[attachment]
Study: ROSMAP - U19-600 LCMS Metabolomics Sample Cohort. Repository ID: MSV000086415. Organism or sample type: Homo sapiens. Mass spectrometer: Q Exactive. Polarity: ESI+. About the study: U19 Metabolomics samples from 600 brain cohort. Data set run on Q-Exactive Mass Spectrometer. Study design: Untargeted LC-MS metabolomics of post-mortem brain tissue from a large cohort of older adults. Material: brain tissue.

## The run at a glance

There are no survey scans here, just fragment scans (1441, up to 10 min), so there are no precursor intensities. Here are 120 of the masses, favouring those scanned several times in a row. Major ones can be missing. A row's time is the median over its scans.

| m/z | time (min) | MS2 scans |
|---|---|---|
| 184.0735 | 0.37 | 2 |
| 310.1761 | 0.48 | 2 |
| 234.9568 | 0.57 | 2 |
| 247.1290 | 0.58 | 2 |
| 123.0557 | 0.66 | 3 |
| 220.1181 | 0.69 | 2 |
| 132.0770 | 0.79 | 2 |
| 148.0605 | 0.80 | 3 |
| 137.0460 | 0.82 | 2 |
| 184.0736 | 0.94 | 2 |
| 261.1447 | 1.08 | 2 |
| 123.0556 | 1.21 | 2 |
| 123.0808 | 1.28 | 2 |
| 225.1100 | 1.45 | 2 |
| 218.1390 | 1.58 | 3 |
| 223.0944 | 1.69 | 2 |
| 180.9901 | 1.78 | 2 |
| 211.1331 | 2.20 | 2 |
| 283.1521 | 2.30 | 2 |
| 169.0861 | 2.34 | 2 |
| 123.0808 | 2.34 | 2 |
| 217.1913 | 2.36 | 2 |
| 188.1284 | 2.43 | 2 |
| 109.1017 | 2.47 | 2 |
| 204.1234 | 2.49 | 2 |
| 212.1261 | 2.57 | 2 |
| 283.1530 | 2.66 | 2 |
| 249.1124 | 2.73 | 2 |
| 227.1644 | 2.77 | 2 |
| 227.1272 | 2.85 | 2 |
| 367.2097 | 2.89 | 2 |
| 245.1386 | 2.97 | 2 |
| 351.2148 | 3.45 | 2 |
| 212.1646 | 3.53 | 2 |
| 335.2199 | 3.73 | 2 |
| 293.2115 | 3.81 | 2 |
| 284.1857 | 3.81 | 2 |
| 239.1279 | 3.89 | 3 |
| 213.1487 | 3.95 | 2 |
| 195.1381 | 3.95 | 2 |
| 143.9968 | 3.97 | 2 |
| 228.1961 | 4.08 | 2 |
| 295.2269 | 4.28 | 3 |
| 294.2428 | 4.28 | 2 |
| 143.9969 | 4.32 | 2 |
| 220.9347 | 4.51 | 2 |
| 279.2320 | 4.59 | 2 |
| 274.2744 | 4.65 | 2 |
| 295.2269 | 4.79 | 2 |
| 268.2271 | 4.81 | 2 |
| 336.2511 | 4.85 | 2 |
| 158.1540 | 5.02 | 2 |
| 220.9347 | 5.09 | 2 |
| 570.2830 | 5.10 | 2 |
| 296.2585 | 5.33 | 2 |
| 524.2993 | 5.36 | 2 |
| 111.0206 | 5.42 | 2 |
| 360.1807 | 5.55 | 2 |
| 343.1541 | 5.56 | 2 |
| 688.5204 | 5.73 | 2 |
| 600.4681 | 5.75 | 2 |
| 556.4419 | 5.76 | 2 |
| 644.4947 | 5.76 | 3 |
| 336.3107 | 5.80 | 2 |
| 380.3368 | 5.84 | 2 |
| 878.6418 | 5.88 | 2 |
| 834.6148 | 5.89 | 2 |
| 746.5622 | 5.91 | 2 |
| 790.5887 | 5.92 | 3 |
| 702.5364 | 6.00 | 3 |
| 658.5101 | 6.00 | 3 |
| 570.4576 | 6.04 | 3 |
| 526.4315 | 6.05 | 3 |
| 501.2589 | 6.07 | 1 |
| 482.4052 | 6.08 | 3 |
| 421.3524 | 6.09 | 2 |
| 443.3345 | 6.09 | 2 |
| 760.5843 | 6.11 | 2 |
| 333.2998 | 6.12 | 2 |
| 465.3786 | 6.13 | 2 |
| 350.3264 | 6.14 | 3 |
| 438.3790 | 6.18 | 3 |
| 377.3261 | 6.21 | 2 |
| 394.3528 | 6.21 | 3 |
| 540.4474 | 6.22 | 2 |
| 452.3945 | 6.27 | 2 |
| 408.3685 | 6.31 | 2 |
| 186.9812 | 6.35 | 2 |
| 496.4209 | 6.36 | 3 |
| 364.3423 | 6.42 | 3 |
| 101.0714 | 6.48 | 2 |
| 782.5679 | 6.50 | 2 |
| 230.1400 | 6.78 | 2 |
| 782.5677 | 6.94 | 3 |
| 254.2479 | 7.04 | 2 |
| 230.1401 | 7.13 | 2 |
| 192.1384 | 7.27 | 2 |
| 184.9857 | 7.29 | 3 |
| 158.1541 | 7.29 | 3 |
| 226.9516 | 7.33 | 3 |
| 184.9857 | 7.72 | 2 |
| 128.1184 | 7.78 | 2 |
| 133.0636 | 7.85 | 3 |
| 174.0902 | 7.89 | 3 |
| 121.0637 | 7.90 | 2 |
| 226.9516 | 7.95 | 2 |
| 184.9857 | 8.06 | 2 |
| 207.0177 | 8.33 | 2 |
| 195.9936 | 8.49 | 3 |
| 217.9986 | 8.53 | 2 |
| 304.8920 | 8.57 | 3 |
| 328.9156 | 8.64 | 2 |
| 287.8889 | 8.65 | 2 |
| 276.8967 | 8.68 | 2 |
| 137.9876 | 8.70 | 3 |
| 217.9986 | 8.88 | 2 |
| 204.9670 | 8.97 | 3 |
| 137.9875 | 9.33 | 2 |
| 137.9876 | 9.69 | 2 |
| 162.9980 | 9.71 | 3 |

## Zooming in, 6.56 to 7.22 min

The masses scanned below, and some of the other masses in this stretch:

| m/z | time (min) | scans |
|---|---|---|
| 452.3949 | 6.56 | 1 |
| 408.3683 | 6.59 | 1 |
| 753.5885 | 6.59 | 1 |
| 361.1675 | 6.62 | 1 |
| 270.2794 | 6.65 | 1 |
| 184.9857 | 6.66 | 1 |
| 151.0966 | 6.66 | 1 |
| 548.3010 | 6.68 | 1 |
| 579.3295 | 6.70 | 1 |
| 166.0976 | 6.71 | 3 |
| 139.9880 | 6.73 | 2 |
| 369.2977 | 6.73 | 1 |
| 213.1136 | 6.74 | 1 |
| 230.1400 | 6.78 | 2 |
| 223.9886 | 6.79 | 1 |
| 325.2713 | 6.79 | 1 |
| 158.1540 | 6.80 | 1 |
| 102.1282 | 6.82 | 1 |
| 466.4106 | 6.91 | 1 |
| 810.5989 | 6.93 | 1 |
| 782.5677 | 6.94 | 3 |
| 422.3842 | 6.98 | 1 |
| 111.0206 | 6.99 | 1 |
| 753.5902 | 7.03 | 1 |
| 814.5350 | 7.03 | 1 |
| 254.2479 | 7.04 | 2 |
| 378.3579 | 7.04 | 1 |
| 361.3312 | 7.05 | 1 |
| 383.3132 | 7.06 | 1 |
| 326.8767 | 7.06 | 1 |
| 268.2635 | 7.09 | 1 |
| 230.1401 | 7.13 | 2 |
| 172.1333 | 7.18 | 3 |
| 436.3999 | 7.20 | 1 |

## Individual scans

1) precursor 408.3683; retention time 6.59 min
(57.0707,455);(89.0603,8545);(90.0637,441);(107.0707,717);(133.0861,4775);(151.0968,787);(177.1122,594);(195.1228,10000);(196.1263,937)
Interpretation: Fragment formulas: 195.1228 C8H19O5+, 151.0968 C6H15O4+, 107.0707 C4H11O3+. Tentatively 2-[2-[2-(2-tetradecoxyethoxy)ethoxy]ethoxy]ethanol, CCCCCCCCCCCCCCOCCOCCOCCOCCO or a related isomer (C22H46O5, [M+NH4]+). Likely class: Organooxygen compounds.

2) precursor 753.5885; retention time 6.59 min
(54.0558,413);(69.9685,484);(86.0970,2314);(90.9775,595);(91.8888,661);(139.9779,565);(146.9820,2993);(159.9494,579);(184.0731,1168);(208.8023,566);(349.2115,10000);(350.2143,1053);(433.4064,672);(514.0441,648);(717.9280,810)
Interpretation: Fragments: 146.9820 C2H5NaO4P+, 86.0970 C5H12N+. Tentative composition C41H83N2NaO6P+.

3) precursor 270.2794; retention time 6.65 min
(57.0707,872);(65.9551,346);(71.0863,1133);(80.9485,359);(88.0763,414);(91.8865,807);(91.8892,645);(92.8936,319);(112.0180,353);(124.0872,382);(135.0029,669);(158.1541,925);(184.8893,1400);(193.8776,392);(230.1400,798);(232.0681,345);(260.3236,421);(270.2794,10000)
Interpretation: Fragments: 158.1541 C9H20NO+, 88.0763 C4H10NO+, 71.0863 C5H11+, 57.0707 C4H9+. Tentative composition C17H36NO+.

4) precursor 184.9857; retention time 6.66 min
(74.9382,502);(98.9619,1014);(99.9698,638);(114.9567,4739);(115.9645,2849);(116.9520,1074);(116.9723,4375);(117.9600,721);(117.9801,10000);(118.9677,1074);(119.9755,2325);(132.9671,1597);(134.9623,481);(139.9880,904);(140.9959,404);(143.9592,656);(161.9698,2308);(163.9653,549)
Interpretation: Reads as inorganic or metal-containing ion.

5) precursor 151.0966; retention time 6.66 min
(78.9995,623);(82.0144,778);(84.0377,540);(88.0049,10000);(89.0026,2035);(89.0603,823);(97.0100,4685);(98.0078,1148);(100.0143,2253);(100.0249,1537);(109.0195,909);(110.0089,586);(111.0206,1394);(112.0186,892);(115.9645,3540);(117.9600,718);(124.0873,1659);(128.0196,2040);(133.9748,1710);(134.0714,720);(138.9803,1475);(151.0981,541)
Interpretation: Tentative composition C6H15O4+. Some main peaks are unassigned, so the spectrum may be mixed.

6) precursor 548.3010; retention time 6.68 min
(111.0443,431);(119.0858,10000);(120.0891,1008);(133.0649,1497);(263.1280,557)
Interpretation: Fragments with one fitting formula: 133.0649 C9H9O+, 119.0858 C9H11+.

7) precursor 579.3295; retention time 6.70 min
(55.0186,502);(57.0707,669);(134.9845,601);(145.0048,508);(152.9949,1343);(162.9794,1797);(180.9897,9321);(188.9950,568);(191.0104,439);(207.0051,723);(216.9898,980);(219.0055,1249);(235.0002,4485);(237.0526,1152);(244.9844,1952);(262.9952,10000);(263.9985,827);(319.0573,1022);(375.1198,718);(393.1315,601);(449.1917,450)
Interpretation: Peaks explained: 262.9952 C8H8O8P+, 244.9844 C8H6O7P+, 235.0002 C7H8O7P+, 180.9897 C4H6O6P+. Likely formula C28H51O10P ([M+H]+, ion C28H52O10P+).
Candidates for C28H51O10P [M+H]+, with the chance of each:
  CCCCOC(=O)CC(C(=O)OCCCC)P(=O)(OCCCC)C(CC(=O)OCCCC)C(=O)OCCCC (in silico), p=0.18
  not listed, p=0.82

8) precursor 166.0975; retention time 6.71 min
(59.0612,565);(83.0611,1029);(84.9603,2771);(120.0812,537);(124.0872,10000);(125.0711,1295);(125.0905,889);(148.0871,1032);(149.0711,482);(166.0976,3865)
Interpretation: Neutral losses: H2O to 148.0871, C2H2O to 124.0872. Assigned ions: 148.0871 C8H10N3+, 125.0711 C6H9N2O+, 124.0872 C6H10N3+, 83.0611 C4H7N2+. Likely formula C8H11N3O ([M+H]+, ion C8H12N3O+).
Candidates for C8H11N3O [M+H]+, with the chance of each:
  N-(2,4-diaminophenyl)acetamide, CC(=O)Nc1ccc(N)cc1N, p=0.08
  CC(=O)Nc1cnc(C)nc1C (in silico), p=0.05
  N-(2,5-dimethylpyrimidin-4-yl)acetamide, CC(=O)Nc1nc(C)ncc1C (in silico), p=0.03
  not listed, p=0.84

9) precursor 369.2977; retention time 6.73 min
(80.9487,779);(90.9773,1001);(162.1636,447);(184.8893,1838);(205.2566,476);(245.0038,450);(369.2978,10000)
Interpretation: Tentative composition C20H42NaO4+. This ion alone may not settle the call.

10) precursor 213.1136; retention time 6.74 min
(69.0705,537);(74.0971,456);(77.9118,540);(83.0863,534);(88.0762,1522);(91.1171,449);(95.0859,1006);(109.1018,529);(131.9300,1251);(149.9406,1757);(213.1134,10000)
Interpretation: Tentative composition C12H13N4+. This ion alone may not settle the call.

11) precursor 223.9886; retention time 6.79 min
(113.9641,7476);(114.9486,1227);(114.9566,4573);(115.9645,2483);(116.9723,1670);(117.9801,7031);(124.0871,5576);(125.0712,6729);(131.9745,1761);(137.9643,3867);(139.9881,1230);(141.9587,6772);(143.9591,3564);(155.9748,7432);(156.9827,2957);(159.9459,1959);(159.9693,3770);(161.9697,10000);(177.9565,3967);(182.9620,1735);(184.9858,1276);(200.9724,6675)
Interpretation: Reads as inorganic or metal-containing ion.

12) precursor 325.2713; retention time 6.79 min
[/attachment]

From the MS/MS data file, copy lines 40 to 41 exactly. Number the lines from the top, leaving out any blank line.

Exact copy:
| 335.2199 | 3.73 | 2 |
| 293.2115 | 3.81 | 2 |